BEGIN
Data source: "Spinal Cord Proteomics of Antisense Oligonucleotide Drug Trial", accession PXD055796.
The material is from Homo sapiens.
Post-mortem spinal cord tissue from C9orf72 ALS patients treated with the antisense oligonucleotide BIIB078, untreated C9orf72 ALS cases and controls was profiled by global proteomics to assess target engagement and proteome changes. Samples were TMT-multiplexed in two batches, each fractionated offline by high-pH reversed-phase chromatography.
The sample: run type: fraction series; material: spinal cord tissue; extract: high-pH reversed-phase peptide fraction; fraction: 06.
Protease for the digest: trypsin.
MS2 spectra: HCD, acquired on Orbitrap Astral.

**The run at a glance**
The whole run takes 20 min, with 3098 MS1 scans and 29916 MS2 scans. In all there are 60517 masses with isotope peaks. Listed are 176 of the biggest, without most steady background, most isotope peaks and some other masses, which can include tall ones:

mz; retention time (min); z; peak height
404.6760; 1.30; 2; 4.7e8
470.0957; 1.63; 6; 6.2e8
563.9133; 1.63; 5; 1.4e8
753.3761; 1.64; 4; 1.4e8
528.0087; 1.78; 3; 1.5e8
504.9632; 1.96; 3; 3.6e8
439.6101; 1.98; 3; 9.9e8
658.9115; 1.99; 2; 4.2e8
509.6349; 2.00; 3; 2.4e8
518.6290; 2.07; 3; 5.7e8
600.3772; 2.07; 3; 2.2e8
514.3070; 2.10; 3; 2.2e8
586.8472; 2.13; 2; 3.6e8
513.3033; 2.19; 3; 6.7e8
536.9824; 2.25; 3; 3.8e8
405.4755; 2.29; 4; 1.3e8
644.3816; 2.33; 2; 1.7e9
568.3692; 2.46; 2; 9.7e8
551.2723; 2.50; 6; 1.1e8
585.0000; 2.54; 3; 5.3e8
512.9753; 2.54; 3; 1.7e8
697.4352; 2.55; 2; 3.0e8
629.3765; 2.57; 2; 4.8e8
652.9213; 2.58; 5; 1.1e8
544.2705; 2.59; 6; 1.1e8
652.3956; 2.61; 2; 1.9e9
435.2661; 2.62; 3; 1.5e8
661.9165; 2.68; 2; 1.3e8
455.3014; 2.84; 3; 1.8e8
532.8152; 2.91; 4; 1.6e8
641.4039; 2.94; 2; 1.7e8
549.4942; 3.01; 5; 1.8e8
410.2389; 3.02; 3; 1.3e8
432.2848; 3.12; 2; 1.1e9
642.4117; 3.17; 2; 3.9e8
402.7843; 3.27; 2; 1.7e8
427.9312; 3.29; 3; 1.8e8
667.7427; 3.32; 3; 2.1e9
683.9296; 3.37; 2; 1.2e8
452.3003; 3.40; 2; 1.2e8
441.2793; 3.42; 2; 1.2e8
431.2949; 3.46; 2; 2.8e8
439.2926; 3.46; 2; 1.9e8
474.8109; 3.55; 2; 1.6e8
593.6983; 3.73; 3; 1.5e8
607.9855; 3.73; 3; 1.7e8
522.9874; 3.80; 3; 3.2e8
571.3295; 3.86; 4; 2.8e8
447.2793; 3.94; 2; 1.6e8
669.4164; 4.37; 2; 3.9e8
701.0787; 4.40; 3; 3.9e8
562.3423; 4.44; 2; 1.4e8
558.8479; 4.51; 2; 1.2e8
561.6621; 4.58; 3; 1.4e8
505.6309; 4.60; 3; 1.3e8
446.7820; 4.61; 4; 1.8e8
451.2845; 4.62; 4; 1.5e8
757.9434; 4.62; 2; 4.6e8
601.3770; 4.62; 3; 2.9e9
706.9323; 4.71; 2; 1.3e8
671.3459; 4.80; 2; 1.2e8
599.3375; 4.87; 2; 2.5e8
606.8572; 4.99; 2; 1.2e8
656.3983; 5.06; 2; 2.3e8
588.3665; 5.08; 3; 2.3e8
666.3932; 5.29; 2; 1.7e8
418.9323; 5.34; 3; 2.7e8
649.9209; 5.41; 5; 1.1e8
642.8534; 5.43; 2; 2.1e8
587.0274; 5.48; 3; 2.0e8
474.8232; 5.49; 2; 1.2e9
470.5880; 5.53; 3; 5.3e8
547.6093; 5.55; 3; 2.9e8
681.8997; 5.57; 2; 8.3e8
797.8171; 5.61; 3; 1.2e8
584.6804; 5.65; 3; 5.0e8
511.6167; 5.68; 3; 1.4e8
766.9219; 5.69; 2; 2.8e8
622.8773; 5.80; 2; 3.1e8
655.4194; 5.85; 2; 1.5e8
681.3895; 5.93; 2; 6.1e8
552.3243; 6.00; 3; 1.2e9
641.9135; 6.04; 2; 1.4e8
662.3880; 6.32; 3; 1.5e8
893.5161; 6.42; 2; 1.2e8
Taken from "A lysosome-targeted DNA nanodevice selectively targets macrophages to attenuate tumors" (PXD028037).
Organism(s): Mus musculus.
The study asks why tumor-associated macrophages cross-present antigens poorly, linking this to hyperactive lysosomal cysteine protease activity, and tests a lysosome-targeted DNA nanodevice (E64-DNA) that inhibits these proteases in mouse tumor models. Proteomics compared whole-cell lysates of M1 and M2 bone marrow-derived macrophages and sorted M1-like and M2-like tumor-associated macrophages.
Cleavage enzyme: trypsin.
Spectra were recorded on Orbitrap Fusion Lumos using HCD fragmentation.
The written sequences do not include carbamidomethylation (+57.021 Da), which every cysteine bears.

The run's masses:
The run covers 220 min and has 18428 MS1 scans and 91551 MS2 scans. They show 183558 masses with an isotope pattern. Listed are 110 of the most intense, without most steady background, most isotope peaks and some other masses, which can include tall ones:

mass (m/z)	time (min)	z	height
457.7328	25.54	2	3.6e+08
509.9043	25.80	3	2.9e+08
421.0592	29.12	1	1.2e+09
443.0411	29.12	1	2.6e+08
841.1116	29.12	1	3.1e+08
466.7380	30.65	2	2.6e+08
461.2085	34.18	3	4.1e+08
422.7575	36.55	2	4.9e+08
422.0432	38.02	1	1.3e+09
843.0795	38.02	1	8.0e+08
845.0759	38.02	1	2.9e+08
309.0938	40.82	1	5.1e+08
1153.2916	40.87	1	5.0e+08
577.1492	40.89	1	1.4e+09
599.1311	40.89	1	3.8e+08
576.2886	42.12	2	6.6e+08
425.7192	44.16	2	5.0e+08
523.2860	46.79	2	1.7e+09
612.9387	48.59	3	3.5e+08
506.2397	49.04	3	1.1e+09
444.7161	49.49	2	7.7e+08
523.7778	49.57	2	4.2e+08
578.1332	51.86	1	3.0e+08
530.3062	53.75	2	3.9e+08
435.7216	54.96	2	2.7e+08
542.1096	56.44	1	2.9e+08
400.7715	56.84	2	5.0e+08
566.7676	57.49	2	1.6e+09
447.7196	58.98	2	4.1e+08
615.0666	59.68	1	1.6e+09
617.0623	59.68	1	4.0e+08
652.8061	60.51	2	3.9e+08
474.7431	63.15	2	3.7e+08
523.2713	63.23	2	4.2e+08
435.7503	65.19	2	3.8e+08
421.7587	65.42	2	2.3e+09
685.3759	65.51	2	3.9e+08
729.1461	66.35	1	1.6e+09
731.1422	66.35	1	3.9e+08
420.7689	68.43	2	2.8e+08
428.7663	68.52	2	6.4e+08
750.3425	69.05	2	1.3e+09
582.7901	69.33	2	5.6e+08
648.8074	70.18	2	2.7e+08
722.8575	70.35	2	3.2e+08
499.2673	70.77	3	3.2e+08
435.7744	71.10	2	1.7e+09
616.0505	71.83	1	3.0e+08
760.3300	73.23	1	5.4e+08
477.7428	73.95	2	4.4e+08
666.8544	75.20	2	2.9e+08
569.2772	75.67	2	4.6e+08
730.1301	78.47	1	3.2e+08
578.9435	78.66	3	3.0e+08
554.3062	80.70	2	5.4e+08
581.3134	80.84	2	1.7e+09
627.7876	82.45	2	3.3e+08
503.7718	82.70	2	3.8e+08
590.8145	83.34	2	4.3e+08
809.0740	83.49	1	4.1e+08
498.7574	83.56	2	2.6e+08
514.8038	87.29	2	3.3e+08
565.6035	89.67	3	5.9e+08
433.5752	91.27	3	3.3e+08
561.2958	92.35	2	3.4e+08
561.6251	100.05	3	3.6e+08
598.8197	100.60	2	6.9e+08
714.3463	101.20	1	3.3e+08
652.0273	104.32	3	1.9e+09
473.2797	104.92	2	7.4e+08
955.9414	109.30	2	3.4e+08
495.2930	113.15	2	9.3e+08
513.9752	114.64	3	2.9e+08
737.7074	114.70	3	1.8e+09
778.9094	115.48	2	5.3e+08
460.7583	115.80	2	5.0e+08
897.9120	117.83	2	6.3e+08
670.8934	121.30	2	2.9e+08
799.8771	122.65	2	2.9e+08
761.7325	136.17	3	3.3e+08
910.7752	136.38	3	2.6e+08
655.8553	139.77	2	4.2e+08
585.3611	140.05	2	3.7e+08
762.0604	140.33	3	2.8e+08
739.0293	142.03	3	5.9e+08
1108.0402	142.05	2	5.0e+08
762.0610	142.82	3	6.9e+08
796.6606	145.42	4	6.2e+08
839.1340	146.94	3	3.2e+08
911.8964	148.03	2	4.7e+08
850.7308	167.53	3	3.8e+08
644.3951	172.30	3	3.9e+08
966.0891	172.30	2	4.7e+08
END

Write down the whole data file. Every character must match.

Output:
Data source: "Spinal Cord Proteomics of Antisense Oligonucleotide Drug Trial", accession PXD055796.
The material is from Homo sapiens.
Post-mortem spinal cord tissue from C9orf72 ALS patients treated with the antisense oligonucleotide BIIB078, untreated C9orf72 ALS cases and controls was profiled by global proteomics to assess target engagement and proteome changes. Samples were TMT-multiplexed in two batches, each fractionated offline by high-pH reversed-phase chromatography.
The sample: run type: fraction series; material: spinal cord tissue; extract: high-pH reversed-phase peptide fraction; fraction: 06.
Protease for the digest: trypsin.
MS2 spectra: HCD, acquired on Orbitrap Astral.

**The run at a glance**
The whole run takes 20 min, with 3098 MS1 scans and 29916 MS2 scans. In all there are 60517 masses with isotope peaks. Listed are 176 of the biggest, without most steady background, most isotope peaks and some other masses, which can include tall ones:

mz; retention time (min); z; peak height
404.6760; 1.30; 2; 4.7e8
470.0957; 1.63; 6; 6.2e8
563.9133; 1.63; 5; 1.4e8
753.3761; 1.64; 4; 1.4e8
528.0087; 1.78; 3; 1.5e8
504.9632; 1.96; 3; 3.6e8
439.6101; 1.98; 3; 9.9e8
658.9115; 1.99; 2; 4.2e8
509.6349; 2.00; 3; 2.4e8
518.6290; 2.07; 3; 5.7e8
600.3772; 2.07; 3; 2.2e8
514.3070; 2.10; 3; 2.2e8
586.8472; 2.13; 2; 3.6e8
513.3033; 2.19; 3; 6.7e8
536.9824; 2.25; 3; 3.8e8
405.4755; 2.29; 4; 1.3e8
644.3816; 2.33; 2; 1.7e9
568.3692; 2.46; 2; 9.7e8
551.2723; 2.50; 6; 1.1e8
585.0000; 2.54; 3; 5.3e8
512.9753; 2.54; 3; 1.7e8
697.4352; 2.55; 2; 3.0e8
629.3765; 2.57; 2; 4.8e8
652.9213; 2.58; 5; 1.1e8
544.2705; 2.59; 6; 1.1e8
652.3956; 2.61; 2; 1.9e9
435.2661; 2.62; 3; 1.5e8
661.9165; 2.68; 2; 1.3e8
455.3014; 2.84; 3; 1.8e8
532.8152; 2.91; 4; 1.6e8
641.4039; 2.94; 2; 1.7e8
549.4942; 3.01; 5; 1.8e8
410.2389; 3.02; 3; 1.3e8
432.2848; 3.12; 2; 1.1e9
642.4117; 3.17; 2; 3.9e8
402.7843; 3.27; 2; 1.7e8
427.9312; 3.29; 3; 1.8e8
667.7427; 3.32; 3; 2.1e9
683.9296; 3.37; 2; 1.2e8
452.3003; 3.40; 2; 1.2e8
441.2793; 3.42; 2; 1.2e8
431.2949; 3.46; 2; 2.8e8
439.2926; 3.46; 2; 1.9e8
474.8109; 3.55; 2; 1.6e8
593.6983; 3.73; 3; 1.5e8
607.9855; 3.73; 3; 1.7e8
522.9874; 3.80; 3; 3.2e8
571.3295; 3.86; 4; 2.8e8
447.2793; 3.94; 2; 1.6e8
669.4164; 4.37; 2; 3.9e8
701.0787; 4.40; 3; 3.9e8
562.3423; 4.44; 2; 1.4e8
558.8479; 4.51; 2; 1.2e8
561.6621; 4.58; 3; 1.4e8
505.6309; 4.60; 3; 1.3e8
446.7820; 4.61; 4; 1.8e8
451.2845; 4.62; 4; 1.5e8
757.9434; 4.62; 2; 4.6e8
601.3770; 4.62; 3; 2.9e9
706.9323; 4.71; 2; 1.3e8
671.3459; 4.80; 2; 1.2e8
599.3375; 4.87; 2; 2.5e8
606.8572; 4.99; 2; 1.2e8
656.3983; 5.06; 2; 2.3e8
588.3665; 5.08; 3; 2.3e8
666.3932; 5.29; 2; 1.7e8
418.9323; 5.34; 3; 2.7e8
649.9209; 5.41; 5; 1.1e8
642.8534; 5.43; 2; 2.1e8
587.0274; 5.48; 3; 2.0e8
474.8232; 5.49; 2; 1.2e9
470.5880; 5.53; 3; 5.3e8
547.6093; 5.55; 3; 2.9e8
681.8997; 5.57; 2; 8.3e8
797.8171; 5.61; 3; 1.2e8
584.6804; 5.65; 3; 5.0e8
511.6167; 5.68; 3; 1.4e8
766.9219; 5.69; 2; 2.8e8
622.8773; 5.80; 2; 3.1e8
655.4194; 5.85; 2; 1.5e8
681.3895; 5.93; 2; 6.1e8
552.3243; 6.00; 3; 1.2e9
641.9135; 6.04; 2; 1.4e8
662.3880; 6.32; 3; 1.5e8
893.5161; 6.42; 2; 1.2e8
Taken from "A lysosome-targeted DNA nanodevice selectively targets macrophages to attenuate tumors" (PXD028037).
Organism(s): Mus musculus.
The study asks why tumor-associated macrophages cross-present antigens poorly, linking this to hyperactive lysosomal cysteine protease activity, and tests a lysosome-targeted DNA nanodevice (E64-DNA) that inhibits these proteases in mouse tumor models. Proteomics compared whole-cell lysates of M1 and M2 bone marrow-derived macrophages and sorted M1-like and M2-like tumor-associated macrophages.
Cleavage enzyme: trypsin.
Spectra were recorded on Orbitrap Fusion Lumos using HCD fragmentation.
The written sequences do not include carbamidomethylation (+57.021 Da), which every cysteine bears.

The run's masses:
The run covers 220 min and has 18428 MS1 scans and 91551 MS2 scans. They show 183558 masses with an isotope pattern. Listed are 110 of the most intense, without most steady background, most isotope peaks and some other masses, which can include tall ones:

mass (m/z)	time (min)	z	height
457.7328	25.54	2	3.6e+08
509.9043	25.80	3	2.9e+08
421.0592	29.12	1	1.2e+09
443.0411	29.12	1	2.6e+08
841.1116	29.12	1	3.1e+08
466.7380	30.65	2	2.6e+08
461.2085	34.18	3	4.1e+08
422.7575	36.55	2	4.9e+08
422.0432	38.02	1	1.3e+09
843.0795	38.02	1	8.0e+08
845.0759	38.02	1	2.9e+08
309.0938	40.82	1	5.1e+08
1153.2916	40.87	1	5.0e+08
577.1492	40.89	1	1.4e+09
599.1311	40.89	1	3.8e+08
576.2886	42.12	2	6.6e+08
425.7192	44.16	2	5.0e+08
523.2860	46.79	2	1.7e+09
612.9387	48.59	3	3.5e+08
506.2397	49.04	3	1.1e+09
444.7161	49.49	2	7.7e+08
523.7778	49.57	2	4.2e+08
578.1332	51.86	1	3.0e+08
530.3062	53.75	2	3.9e+08
435.7216	54.96	2	2.7e+08
542.1096	56.44	1	2.9e+08
400.7715	56.84	2	5.0e+08
566.7676	57.49	2	1.6e+09
447.7196	58.98	2	4.1e+08
615.0666	59.68	1	1.6e+09
617.0623	59.68	1	4.0e+08
652.8061	60.51	2	3.9e+08
474.7431	63.15	2	3.7e+08
523.2713	63.23	2	4.2e+08
435.7503	65.19	2	3.8e+08
421.7587	65.42	2	2.3e+09
685.3759	65.51	2	3.9e+08
729.1461	66.35	1	1.6e+09
731.1422	66.35	1	3.9e+08
420.7689	68.43	2	2.8e+08
428.7663	68.52	2	6.4e+08
750.3425	69.05	2	1.3e+09
582.7901	69.33	2	5.6e+08
648.8074	70.18	2	2.7e+08
722.8575	70.35	2	3.2e+08
499.2673	70.77	3	3.2e+08
435.7744	71.10	2	1.7e+09
616.0505	71.83	1	3.0e+08
760.3300	73.23	1	5.4e+08
477.7428	73.95	2	4.4e+08
666.8544	75.20	2	2.9e+08
569.2772	75.67	2	4.6e+08
730.1301	78.47	1	3.2e+08
578.9435	78.66	3	3.0e+08
554.3062	80.70	2	5.4e+08
581.3134	80.84	2	1.7e+09
627.7876	82.45	2	3.3e+08
503.7718	82.70	2	3.8e+08
590.8145	83.34	2	4.3e+08
809.0740	83.49	1	4.1e+08
498.7574	83.56	2	2.6e+08
514.8038	87.29	2	3.3e+08
565.6035	89.67	3	5.9e+08
433.5752	91.27	3	3.3e+08
561.2958	92.35	2	3.4e+08
561.6251	100.05	3	3.6e+08
598.8197	100.60	2	6.9e+08
714.3463	101.20	1	3.3e+08
652.0273	104.32	3	1.9e+09
473.2797	104.92	2	7.4e+08
955.9414	109.30	2	3.4e+08
495.2930	113.15	2	9.3e+08
513.9752	114.64	3	2.9e+08
737.7074	114.70	3	1.8e+09
778.9094	115.48	2	5.3e+08
460.7583	115.80	2	5.0e+08
897.9120	117.83	2	6.3e+08
670.8934	121.30	2	2.9e+08
799.8771	122.65	2	2.9e+08
761.7325	136.17	3	3.3e+08
910.7752	136.38	3	2.6e+08
655.8553	139.77	2	4.2e+08
585.3611	140.05	2	3.7e+08
762.0604	140.33	3	2.8e+08
739.0293	142.03	3	5.9e+08
1108.0402	142.05	2	5.0e+08
762.0610	142.82	3	6.9e+08
796.6606	145.42	4	6.2e+08
839.1340	146.94	3	3.2e+08
911.8964	148.03	2	4.7e+08
850.7308	167.53	3	3.8e+08
644.3951	172.30	3	3.9e+08
966.0891	172.30	2	4.7e+08